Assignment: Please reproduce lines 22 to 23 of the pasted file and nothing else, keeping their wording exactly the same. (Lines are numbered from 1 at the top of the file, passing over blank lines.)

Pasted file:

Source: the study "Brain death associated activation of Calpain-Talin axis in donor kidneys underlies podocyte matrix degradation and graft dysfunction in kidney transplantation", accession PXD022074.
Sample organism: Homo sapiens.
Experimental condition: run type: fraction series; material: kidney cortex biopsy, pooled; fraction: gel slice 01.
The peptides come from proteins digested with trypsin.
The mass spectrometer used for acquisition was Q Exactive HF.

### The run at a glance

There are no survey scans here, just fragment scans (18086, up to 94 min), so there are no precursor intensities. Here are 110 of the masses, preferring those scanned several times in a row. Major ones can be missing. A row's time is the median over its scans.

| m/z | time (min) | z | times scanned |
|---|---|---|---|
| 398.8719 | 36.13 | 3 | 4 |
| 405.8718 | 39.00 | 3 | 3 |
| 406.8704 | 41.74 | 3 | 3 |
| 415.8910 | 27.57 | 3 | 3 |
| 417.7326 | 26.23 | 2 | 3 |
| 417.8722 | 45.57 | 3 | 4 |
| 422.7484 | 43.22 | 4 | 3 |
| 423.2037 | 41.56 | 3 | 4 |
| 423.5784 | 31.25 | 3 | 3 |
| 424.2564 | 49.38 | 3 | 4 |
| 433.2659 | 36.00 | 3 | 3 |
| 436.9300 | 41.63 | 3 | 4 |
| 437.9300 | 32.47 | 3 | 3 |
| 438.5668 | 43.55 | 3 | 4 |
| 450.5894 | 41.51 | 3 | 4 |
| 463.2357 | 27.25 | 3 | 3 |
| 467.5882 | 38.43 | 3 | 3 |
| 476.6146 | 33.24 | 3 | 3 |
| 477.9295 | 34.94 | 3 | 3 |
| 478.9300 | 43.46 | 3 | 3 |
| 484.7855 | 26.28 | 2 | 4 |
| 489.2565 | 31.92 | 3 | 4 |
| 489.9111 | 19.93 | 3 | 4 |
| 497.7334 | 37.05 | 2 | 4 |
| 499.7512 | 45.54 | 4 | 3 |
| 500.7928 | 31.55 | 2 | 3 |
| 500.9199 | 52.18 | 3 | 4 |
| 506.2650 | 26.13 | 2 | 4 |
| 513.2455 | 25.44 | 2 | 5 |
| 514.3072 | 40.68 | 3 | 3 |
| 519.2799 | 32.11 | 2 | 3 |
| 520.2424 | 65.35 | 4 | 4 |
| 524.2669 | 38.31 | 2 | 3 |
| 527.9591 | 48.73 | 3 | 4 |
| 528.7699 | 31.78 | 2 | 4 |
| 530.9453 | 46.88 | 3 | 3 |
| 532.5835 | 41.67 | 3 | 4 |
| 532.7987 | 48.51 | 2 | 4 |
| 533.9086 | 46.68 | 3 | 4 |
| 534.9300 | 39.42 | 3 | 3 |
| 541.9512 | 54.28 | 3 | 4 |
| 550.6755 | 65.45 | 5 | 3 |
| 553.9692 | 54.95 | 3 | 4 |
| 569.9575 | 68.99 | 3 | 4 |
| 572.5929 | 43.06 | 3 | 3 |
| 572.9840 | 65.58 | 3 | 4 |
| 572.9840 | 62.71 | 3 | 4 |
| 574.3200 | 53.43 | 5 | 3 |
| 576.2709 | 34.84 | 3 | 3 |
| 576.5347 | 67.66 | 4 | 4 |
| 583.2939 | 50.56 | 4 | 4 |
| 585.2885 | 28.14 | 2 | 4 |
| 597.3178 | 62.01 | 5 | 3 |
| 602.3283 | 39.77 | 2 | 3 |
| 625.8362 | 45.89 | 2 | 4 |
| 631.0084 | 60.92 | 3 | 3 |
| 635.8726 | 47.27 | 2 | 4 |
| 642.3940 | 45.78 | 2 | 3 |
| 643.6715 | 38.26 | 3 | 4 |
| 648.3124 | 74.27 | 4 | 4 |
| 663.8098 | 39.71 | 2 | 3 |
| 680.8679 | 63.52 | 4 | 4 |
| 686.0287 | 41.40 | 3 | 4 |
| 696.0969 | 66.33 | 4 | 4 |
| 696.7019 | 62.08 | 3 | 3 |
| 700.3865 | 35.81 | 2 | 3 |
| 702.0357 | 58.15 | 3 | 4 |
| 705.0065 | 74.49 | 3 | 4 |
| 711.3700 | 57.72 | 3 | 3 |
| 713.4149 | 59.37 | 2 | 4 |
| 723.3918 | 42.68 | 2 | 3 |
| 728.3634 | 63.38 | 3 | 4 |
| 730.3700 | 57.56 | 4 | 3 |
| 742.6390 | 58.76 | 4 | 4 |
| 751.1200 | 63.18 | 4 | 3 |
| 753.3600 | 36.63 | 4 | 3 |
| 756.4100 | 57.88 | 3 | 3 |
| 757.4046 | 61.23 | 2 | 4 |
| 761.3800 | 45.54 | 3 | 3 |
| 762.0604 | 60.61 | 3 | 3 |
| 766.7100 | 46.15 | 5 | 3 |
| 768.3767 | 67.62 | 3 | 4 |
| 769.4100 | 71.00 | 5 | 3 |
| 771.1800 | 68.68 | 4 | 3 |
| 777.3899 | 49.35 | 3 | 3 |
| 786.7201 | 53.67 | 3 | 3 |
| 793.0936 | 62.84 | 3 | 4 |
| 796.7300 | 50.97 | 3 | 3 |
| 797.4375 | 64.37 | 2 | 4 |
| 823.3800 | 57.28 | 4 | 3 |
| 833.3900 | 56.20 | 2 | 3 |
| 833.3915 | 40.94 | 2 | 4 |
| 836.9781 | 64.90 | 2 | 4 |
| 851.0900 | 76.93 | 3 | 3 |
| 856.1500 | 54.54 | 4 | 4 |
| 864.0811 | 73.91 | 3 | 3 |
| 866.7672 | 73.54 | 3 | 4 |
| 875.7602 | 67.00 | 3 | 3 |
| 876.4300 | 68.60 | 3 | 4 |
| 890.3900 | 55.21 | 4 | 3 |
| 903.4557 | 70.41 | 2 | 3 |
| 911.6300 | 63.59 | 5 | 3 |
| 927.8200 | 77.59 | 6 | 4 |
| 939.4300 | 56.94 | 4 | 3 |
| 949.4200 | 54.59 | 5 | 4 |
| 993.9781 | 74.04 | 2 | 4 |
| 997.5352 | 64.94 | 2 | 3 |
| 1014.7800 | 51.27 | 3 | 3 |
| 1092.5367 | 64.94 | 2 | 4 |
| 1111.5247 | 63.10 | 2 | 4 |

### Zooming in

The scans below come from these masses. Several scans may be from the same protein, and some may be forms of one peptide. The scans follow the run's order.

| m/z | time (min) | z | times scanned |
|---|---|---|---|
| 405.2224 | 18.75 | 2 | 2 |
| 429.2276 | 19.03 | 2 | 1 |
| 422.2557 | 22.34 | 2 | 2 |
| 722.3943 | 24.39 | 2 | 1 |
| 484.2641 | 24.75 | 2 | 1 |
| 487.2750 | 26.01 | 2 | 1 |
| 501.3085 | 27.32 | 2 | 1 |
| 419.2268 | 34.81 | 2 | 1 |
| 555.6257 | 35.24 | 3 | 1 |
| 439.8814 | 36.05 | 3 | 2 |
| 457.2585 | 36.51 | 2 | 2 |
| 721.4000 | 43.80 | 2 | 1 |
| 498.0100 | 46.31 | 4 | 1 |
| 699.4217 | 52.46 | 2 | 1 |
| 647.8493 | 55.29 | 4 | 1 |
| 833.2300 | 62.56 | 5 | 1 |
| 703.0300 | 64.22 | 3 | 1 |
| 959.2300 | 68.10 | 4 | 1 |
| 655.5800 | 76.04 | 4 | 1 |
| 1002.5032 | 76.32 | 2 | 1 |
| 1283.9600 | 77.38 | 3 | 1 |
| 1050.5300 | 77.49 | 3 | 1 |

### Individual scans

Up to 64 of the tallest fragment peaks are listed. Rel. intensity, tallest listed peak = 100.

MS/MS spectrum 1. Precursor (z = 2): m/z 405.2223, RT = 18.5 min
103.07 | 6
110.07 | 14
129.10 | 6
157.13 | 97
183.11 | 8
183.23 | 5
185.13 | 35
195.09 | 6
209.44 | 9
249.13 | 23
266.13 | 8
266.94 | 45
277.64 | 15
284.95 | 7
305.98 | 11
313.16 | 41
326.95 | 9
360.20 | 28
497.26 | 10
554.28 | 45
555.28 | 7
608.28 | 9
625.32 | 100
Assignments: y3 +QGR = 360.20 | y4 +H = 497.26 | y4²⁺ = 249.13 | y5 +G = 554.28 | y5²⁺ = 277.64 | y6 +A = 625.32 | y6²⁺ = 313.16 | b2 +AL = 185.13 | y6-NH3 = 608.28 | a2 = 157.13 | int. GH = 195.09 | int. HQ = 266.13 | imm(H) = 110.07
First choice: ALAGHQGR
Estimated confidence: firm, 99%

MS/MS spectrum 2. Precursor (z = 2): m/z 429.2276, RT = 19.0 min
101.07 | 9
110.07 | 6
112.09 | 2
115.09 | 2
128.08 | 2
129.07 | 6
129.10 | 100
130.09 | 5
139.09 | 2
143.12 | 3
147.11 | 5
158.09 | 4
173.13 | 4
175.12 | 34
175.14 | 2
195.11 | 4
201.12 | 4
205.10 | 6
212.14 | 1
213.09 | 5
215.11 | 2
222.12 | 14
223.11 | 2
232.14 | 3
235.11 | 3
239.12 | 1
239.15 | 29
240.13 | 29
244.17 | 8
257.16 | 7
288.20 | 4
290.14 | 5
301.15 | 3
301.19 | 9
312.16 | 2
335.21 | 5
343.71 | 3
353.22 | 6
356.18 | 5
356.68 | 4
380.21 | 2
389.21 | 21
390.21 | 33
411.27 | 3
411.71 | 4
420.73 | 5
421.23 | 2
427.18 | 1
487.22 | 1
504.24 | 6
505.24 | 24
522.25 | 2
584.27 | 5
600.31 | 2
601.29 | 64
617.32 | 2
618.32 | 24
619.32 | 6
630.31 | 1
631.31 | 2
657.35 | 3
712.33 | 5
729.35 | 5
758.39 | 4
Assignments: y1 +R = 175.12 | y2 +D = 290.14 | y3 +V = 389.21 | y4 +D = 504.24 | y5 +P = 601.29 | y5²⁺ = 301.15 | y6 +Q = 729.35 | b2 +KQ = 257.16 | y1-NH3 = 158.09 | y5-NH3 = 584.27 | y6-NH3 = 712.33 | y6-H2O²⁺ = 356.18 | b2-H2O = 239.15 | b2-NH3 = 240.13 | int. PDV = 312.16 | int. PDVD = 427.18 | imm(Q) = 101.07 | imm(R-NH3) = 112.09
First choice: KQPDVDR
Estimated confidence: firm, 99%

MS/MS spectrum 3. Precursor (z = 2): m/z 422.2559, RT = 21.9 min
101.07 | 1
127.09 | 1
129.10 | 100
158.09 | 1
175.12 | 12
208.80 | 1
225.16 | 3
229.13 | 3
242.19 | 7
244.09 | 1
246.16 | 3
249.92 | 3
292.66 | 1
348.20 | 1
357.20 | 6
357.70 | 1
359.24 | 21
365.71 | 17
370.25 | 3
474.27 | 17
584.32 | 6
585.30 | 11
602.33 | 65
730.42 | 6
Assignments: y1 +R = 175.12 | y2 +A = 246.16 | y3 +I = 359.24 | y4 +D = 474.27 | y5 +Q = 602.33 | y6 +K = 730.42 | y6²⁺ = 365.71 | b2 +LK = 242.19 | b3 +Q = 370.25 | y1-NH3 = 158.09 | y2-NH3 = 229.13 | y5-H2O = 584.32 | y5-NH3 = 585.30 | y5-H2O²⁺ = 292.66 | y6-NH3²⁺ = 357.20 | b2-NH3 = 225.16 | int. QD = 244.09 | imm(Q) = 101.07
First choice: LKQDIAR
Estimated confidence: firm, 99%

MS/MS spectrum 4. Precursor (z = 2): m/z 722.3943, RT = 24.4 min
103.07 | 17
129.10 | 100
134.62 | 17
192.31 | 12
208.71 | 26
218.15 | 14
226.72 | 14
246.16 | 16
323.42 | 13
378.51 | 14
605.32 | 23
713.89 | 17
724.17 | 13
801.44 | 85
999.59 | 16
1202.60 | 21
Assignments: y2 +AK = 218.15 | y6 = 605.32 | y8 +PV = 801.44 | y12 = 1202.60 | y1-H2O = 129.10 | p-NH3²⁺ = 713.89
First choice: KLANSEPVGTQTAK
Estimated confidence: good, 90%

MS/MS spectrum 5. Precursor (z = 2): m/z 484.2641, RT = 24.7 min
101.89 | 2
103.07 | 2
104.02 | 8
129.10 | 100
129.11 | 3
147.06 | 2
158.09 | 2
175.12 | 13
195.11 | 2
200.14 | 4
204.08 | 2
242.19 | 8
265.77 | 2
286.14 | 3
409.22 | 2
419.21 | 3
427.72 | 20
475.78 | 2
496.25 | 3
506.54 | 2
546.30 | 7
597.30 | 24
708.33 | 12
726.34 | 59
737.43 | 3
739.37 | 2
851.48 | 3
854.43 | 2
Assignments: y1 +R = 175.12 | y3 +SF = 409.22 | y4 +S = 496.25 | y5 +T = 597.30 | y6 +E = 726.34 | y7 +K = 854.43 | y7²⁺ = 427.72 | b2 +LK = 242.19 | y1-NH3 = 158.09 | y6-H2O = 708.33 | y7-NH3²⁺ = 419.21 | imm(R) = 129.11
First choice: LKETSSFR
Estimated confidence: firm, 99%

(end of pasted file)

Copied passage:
| 437.9300 | 32.47 | 3 | 3 |
| 438.5668 | 43.55 | 3 | 4 |